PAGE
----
utopia or good ideas?

In the 7 principles article, we learn about all the utopic ideas for making higher education work. The first thing that leapt to my mind was my experience when I worked for Bridgestone Tire. I was a Process Engineer in the tire in LaVergne, TN. I worked on passenger car tires on something called uniformity. The idea is not only to make every time the same (uniformity), but to make it well, and most importantly, to make the tires uniformly well. I only worked there for a year but it was a terribly frustrating year. I often felt like banging my head against the wall. The whole purpose of my job (along with the rest of the uniformity team of 3 people) was to make the tires better so they would be acceptable to the 1. car manufacturers to install on the new cars at their factories, 2. aftermarket tire shops, like the Firestone stores, and 3. discount club shops, like BJs and Costco. The tires with the best uniformity went to the new car factories. The tires not making the grade for that went to the aftermarket shops. Discount clubs had their own lines of tires. The tires not good enough for the aftermarket shops were scrapped before they ever left the factory and the raw materials were recycled. As you might imagine, the tires sold to the factories fetched a higher price than the ones going to the aftermarket shops. This is where my team helped. If we can make more tires acceptable to the new car factories, our factory will be more profitable. That sounds great! It’s all about making high quality tires. The production departments had other ideas though. There were supposed to produce about 12000 tires per 12 hour shift. Coincidentally, the tire builders, press operators, inspectors, and warehouse personnel all answered to the production department managers, not to the uniformity team.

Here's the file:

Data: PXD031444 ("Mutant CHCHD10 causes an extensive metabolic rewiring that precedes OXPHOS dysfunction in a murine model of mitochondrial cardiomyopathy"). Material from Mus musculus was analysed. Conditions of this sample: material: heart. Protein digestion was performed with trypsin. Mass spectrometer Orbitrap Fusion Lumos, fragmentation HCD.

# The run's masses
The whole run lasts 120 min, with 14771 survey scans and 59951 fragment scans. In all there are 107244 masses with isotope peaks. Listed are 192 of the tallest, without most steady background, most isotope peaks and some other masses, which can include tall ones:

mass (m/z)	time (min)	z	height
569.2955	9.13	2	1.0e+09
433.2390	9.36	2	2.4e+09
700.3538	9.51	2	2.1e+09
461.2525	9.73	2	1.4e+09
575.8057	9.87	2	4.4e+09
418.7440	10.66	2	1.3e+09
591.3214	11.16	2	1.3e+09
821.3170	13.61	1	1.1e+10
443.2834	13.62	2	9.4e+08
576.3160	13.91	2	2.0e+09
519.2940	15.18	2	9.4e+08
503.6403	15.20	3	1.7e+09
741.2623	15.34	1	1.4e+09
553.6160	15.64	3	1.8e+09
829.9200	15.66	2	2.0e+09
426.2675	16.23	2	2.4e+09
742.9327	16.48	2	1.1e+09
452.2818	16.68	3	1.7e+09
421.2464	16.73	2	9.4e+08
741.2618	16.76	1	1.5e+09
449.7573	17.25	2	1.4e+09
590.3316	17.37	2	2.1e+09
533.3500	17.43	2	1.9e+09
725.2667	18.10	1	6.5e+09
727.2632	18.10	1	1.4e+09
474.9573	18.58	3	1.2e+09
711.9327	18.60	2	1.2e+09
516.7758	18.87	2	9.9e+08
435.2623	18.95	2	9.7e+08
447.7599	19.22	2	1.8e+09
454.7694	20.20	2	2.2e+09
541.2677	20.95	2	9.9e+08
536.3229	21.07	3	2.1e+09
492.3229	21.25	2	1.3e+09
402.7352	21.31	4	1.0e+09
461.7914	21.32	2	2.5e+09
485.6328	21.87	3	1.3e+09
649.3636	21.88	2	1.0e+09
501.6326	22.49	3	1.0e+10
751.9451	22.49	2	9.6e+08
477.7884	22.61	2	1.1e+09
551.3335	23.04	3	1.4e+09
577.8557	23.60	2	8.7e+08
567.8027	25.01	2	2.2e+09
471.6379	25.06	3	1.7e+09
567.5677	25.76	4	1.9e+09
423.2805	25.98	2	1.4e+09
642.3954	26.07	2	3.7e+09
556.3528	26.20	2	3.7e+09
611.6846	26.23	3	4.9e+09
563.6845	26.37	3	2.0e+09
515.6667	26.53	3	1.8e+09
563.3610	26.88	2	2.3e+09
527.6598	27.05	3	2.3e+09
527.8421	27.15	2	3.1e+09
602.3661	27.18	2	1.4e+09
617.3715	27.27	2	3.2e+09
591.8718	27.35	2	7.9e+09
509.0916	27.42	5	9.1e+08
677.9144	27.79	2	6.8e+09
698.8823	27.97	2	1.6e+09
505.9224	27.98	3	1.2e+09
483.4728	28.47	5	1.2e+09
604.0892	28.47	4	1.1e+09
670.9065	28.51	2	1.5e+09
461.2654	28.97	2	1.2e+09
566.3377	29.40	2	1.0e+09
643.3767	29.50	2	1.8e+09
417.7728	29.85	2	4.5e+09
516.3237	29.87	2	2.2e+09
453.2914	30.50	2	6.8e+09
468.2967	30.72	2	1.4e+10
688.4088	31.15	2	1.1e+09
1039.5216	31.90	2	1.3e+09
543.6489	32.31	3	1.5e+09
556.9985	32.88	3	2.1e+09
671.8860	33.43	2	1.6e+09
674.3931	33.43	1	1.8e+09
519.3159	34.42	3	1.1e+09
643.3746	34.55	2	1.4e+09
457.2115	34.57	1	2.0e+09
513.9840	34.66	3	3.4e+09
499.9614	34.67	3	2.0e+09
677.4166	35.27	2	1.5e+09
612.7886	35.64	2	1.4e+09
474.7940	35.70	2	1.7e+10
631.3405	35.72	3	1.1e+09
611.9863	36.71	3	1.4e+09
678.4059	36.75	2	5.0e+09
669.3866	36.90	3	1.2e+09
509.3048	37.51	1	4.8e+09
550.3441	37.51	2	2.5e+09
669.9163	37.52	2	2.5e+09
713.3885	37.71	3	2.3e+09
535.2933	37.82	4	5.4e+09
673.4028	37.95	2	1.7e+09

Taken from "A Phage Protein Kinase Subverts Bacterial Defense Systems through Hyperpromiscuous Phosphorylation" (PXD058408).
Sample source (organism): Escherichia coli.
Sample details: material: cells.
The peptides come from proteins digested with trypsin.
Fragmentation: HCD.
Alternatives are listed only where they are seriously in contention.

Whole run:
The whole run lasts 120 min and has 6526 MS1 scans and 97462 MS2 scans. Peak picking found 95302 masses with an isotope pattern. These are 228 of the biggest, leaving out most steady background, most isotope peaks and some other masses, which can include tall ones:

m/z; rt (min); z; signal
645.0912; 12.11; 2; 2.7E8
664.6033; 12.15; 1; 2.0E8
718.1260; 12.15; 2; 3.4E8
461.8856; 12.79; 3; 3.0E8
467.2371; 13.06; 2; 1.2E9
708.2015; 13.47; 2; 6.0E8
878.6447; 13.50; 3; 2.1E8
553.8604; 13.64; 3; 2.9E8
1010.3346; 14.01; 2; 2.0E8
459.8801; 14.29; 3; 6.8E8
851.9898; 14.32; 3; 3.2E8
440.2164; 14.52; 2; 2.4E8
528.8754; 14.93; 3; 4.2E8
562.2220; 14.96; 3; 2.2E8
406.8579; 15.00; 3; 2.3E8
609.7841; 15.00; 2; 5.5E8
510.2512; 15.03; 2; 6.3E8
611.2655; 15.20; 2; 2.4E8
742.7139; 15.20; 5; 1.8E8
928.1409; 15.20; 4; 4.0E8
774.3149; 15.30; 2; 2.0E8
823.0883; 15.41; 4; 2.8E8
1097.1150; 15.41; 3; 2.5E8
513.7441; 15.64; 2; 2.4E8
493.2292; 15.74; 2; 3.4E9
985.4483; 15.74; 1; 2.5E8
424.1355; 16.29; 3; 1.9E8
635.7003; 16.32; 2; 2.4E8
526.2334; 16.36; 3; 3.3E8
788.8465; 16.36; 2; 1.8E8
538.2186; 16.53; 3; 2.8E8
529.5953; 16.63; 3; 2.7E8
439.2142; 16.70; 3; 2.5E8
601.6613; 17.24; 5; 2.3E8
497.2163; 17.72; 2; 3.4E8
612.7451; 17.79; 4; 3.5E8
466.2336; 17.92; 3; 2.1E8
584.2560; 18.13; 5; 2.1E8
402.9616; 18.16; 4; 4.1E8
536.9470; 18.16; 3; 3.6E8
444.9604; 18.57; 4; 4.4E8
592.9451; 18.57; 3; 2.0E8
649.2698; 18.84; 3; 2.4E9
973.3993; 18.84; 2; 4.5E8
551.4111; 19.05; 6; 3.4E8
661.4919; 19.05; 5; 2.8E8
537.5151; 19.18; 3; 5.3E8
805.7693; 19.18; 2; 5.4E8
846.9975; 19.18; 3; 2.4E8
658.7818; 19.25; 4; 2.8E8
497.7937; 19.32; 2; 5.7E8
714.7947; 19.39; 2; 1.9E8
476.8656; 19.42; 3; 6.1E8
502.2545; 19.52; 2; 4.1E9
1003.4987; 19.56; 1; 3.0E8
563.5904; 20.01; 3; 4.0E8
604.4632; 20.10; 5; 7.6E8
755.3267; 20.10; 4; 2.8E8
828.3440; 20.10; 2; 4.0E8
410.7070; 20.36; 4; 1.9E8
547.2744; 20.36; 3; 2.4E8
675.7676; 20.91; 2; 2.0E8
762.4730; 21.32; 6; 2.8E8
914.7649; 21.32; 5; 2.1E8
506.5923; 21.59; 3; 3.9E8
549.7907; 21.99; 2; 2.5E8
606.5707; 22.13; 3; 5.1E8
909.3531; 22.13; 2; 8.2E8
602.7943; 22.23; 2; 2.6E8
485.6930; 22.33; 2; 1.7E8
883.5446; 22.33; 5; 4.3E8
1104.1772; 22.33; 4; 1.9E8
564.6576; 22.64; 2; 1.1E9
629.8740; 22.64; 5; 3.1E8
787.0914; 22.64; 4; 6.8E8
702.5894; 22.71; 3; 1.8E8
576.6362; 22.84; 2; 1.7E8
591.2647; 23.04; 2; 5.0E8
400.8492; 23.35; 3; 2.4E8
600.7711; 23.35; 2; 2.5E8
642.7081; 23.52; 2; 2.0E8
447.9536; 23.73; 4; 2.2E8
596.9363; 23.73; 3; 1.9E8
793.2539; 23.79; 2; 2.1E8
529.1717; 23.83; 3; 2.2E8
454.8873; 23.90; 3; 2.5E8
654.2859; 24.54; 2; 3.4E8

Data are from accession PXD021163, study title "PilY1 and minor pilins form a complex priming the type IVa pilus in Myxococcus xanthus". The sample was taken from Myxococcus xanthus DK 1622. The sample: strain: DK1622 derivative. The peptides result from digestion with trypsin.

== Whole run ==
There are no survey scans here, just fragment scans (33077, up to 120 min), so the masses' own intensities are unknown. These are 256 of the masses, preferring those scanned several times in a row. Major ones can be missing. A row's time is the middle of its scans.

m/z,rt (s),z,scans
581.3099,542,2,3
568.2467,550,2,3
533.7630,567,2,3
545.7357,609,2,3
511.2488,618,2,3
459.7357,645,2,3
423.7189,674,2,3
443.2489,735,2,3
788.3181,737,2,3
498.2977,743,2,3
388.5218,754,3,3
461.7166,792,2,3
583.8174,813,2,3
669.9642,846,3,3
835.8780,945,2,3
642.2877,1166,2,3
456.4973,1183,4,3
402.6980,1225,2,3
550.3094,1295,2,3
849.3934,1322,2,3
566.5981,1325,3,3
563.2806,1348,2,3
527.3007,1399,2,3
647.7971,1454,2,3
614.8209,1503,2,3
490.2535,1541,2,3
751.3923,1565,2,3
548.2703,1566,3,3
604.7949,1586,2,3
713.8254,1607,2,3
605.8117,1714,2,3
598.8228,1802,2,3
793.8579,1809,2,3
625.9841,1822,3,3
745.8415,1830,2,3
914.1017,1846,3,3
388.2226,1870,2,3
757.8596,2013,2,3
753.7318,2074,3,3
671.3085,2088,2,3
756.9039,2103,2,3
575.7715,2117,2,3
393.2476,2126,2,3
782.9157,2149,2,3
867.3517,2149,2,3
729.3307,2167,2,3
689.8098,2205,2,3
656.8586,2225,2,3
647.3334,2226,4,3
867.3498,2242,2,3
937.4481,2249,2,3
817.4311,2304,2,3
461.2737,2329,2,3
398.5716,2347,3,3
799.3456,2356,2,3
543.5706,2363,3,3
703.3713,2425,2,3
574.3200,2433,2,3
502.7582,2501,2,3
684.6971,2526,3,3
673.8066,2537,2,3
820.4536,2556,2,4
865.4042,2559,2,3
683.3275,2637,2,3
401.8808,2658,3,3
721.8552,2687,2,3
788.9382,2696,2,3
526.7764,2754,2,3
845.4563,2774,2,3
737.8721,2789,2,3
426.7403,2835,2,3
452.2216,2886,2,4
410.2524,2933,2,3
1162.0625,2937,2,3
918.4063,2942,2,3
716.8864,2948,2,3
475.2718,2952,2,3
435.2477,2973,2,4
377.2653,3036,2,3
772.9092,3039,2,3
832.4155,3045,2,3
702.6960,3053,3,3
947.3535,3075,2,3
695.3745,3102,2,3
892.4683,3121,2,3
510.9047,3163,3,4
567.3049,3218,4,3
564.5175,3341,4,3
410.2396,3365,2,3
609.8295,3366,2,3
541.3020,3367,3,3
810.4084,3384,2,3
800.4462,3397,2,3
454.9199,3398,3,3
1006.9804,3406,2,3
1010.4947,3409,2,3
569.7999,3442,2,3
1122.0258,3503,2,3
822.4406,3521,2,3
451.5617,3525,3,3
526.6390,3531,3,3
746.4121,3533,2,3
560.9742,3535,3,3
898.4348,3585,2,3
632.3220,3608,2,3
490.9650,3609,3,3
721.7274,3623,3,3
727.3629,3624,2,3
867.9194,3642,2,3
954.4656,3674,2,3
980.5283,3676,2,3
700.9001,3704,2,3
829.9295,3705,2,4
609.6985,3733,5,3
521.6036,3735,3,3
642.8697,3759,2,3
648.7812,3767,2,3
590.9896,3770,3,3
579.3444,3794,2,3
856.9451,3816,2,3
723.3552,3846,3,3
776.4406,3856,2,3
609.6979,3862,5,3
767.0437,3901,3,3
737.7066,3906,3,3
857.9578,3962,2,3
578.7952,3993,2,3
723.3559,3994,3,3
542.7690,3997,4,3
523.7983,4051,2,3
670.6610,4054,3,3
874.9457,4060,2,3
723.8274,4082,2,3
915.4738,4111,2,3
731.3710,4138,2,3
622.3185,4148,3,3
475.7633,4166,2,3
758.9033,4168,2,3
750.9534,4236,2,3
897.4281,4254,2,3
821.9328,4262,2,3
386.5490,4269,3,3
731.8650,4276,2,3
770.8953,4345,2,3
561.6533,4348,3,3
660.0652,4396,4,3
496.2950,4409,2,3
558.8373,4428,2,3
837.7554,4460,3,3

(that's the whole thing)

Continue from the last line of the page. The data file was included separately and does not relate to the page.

So now you’ve learned more about the tire business than you ever wanted to know. Why? Because the conflicts are the same. If we can motivate students to learn, professors to teach, and not worry about how much money the university makes, then the degree conferred upon graduates will have value. If it becomes about minimum standards, teaching to the tests, and herding as many students through the school as possible to generate revenue, then the bean counters will have won another battle. In addition, top administrators spend a lot of time pressing the flesh of dignified alumni and local philanthropists to generate donation. Upon my entrance to the professoriate, I will be armed with this philosophy that the students must learn the material and demonstrate a high level of competency with it then that means I can be part of the solution to fix higher education. There’s only one small problem with that. I’m likely to be the only one in my department with that priority.

I agree that these 7 principles are accurate. In a perfect world, we would be able to apply these principles are the results would improve. I disagree with the notion that any suitably motivated faculty would implement these principles. Perhaps I could be labeled as a pessimist or an obstructionist. I view myself as more of a pragmatist. Change must be driven from the top. Until the old guard has smelled this breath of fresh air, the old ways will persist. This is not to say I reject all of them on the basis of some of them being unrealistic. I can certainly improve the communication I share with students and provide prompt feedback. Those are two highly valuable and easily implemented principles.  In fact, I find most of them to be realistic. It’s the last 2 principles with which I take issue.